Just like people, older dogs often need a little more care. More prone to weight gain, illnesses and forgetfulness, they require plenty of love and support as they age. In addition to a little extra TLC from their beloved owner, older pooches also need a great deal of understanding.
Indeed, you will not only need to keep your eyes peeled for the early signs of health issues, but also understand that poor behaviour can sometimes result from illness or a worsening memory, and that you may need to make changes to your routine or your home in order to accommodate your pet.
Here are a few useful tips for looking after older dogs.
1) Know what to expect
Being prepared for the challenges of ageing is one of the best ways to ensure your faithful friend has everything he needs as he gets older.
In many ways, dogs age similarly to humans; they may become more forgetful, their weight could go up or down, they will become less energetic, they will be more prone to illness, and you may even notice the odd grey hair! You might also notice changes in behaviour - your pet could crave more affection, or seem to develop a few bad habits. These changes can just occur naturally with ageing, but they can also be a sign of illness, so take your pet to the vet if you are concerned.
It's also important to bear in mind that different breeds of dog reach old age at different times. Typically, the larger the dog, the younger they will be when they reach 'old age'.
2) Be ready to make changes to your dog's diet and exercise
It's not just humans who are susceptible to the middle-aged spread; dogs are too. As your dog ages, he will become less energetic, meaning he burns fewer calories. As a result, older dogs often put on weight. That said, age can also bring with it digestive troubles and dental problems, which may mean your dog loses weight.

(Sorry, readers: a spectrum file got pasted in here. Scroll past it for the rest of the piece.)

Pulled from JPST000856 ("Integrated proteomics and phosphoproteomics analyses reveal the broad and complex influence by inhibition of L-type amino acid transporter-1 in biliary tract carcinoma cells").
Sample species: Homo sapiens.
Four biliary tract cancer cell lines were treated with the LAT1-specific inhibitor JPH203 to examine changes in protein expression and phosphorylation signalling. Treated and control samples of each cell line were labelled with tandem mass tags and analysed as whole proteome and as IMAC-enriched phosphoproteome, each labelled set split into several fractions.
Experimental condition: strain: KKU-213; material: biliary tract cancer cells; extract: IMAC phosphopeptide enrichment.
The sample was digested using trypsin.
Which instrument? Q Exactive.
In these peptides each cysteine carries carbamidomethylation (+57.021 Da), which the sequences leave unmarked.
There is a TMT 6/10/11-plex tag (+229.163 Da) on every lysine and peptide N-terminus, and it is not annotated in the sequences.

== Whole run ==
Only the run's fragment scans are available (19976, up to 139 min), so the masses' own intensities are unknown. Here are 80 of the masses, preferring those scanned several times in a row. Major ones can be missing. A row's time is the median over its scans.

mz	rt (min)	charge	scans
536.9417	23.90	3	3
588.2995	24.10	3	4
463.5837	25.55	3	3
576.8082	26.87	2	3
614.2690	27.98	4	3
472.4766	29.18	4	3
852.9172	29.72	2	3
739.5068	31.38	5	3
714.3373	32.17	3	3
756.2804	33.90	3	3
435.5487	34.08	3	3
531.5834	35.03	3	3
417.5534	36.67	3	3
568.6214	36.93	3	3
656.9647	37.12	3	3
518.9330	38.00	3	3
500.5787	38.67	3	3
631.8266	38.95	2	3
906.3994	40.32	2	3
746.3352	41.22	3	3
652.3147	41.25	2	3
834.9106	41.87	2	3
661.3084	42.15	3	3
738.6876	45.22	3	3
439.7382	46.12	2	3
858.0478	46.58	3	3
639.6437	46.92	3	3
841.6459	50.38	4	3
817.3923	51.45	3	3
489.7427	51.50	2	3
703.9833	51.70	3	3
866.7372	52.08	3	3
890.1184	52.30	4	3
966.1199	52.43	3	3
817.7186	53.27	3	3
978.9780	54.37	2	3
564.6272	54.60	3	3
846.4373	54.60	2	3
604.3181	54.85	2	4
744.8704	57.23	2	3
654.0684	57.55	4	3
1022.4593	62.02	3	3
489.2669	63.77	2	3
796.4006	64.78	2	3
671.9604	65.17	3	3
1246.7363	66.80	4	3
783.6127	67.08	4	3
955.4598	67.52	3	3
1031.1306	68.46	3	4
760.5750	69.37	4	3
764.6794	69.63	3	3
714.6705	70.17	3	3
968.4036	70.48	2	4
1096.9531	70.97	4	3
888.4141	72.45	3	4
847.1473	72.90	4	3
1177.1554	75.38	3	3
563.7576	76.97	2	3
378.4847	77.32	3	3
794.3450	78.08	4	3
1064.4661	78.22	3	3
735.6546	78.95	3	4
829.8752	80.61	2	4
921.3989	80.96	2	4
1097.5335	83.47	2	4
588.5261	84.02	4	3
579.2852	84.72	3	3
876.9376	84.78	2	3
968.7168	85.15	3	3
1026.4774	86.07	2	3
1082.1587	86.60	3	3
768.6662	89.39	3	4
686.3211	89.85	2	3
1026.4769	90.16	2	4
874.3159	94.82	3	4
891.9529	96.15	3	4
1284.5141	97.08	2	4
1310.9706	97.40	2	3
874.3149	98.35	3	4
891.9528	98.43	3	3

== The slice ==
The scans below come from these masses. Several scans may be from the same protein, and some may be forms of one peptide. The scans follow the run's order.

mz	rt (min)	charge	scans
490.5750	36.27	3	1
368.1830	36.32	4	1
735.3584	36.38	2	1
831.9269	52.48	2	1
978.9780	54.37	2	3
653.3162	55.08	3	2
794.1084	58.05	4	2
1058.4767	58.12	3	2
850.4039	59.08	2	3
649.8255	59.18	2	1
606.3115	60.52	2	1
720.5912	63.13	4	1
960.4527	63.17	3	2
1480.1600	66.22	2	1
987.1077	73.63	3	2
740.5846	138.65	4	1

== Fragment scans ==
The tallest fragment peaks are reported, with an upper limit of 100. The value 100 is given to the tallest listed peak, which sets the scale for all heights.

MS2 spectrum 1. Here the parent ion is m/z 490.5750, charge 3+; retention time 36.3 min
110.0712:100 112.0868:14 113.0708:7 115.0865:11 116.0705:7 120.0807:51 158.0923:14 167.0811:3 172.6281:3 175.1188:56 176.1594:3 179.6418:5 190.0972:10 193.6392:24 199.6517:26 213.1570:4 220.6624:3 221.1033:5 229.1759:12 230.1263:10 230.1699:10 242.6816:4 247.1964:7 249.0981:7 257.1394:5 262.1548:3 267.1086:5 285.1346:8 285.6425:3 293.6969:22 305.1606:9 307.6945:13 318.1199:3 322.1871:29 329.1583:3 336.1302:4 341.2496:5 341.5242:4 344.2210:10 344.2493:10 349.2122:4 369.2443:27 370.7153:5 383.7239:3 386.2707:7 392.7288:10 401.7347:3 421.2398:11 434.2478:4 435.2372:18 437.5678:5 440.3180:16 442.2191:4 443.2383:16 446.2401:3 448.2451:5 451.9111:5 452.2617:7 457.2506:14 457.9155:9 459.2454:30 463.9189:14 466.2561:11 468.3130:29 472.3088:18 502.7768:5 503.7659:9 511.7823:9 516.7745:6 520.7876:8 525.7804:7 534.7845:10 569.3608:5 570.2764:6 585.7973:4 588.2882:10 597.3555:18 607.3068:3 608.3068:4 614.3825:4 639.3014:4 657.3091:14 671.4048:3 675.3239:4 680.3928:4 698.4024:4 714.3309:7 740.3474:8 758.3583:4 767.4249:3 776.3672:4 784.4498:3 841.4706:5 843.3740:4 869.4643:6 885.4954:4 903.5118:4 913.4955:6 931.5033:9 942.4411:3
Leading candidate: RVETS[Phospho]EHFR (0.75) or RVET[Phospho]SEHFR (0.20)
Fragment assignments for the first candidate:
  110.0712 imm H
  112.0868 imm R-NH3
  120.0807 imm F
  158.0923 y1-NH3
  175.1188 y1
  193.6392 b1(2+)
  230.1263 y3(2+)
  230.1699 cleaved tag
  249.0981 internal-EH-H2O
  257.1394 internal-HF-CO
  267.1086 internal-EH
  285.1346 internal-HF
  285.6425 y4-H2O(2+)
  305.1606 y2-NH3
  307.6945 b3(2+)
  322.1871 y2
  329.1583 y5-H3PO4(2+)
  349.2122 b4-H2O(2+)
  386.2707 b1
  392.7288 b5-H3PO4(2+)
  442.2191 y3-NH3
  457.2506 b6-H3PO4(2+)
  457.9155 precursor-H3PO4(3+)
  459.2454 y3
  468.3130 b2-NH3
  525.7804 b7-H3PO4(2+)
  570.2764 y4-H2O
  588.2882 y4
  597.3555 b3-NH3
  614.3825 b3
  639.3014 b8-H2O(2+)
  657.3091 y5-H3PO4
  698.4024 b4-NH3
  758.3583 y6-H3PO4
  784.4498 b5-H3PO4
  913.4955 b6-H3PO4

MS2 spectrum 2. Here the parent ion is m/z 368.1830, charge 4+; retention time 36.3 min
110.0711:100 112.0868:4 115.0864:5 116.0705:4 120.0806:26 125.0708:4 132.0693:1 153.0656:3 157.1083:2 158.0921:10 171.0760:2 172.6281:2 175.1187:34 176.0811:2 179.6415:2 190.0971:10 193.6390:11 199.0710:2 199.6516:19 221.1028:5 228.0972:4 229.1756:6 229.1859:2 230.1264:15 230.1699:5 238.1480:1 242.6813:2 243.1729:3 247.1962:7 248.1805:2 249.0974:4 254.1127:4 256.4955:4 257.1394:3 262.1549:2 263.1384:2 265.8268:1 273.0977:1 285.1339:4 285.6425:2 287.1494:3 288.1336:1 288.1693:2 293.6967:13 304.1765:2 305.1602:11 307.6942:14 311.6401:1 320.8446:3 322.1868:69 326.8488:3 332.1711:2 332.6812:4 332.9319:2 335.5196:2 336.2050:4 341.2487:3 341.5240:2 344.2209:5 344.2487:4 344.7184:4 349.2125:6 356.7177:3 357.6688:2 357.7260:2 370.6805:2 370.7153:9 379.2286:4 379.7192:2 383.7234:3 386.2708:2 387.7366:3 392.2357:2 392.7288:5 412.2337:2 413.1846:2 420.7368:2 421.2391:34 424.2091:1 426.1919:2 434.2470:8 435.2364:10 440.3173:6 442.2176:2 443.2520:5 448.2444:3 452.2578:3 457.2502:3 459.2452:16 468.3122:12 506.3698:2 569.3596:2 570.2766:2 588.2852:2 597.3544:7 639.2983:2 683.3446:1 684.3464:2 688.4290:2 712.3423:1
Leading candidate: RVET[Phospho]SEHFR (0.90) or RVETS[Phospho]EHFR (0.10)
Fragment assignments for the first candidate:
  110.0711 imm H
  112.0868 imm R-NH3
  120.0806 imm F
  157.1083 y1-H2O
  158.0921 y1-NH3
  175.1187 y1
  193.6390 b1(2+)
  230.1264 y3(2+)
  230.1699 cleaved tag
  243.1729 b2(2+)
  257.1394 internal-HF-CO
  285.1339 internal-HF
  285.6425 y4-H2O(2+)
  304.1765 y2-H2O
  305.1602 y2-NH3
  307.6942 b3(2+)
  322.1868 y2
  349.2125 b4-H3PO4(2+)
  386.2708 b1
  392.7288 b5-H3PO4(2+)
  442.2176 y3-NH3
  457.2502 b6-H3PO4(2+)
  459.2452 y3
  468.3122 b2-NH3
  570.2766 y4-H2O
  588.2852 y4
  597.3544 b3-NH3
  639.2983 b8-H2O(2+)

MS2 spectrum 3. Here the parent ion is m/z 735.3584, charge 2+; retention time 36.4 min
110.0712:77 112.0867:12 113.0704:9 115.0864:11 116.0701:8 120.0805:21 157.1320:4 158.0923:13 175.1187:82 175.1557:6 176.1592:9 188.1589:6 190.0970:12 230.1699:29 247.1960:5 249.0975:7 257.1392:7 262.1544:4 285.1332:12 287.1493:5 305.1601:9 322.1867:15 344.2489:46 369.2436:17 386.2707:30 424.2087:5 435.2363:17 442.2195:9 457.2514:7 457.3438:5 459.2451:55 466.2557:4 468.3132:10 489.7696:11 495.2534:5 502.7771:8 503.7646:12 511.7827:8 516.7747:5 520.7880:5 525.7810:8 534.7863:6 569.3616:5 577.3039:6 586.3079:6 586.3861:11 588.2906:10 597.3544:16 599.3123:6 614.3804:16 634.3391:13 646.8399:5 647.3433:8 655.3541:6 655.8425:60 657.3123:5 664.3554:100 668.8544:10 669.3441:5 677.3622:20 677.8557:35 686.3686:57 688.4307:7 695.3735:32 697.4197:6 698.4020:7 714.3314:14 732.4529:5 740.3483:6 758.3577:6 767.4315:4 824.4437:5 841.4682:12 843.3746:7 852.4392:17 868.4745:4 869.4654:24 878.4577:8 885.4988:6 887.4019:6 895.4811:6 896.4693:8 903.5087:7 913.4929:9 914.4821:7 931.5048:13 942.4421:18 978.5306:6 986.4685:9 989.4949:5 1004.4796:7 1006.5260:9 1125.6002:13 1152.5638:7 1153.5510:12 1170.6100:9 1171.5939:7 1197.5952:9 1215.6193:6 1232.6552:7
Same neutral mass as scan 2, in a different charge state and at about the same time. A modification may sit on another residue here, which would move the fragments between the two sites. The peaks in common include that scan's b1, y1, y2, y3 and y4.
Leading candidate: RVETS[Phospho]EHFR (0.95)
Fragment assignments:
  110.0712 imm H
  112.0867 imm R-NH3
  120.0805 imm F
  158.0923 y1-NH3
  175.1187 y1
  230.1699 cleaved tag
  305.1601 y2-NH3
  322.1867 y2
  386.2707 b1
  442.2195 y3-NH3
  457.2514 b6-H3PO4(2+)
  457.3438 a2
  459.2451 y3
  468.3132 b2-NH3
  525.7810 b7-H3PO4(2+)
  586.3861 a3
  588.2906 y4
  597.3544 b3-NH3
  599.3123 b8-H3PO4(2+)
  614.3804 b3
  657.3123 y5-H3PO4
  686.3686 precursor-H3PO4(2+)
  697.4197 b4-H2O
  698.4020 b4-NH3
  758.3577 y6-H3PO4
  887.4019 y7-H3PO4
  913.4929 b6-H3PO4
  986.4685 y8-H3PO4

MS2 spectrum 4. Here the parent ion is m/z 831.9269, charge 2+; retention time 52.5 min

Both losing and gaining weight benefit from veterinary attention; if your pooch is losing weight, it is likely to be essential. Your vet will be able to advise you on how to get your dog back to a healthy weight; foods specially formulated for older dogs can help to maintain a healthy weight in the first place.
Exercise is just as important as when your dog was a bouncy young pup - but he is likely to be unable to manage as much as he used to. Aim for shorter, regular walks that maintain your dog's mobility without over-taxing him.
3) Visit the vet regularly
Health check-ups are important for older pooches; a lot can change in just a few months. Your vet will be keen to keep an eye on your dog's weight, mobility and overall health to spot any issues before they develop into something more serious.
Of course, if you notice anything unusual - your dog eating less, for example, or seeming lethargic - don't wait for a regular check-up to visit the vet. Make sure you take him straight away to see if there's a problem.
4) Look out for arthritis
Like obesity, arthritis is a common problem. As in humans, it can cause a lot of discomfort, so be familiar with the signs and be ready to make changes to your home and the way you treat your pet to accommodate it. For instance, if you have stairs to your front door, adding a ramp for your dog (or carrying him inside) may save him pain.
The signs of arthritis include stiffness, particularly after long periods of rest, a lack of eagerness to exercise, persistently licking joints, and perhaps even a spot of grumpiness. If you suspect your dog has arthritis, take him to a vet for a diagnosis. Your vet will also be able to advise you on the best treatment options; while there is no cure for arthritis, there are plenty of medications and lifestyle changes that can allow your dog to lead a happy life.
5) Ensure your dog has a comfy environment
Pay close attention to your pooch's environment as he ages. A comfy bed, away from drafts and neither too hot nor too cold will go a long way to keeping him happy and maintaining his overall wellbeing.
Make sure that he has the opportunity to relieve himself more often than usual, as bladder function can often decline with age; this is a particular problem for females, and in either sex means it's best not to leave them alone for long periods.
6) Give your dog some mental stimulation
While we're all familiar with the phrase 'You can't reach an old dog new tricks', you most certainly can - and it's beneficial to do so. Keeping your pet engaged with the world around him is key, so take the time to buy him new toys, or teach him new tricks and games whenever you can.
Written by: Hannah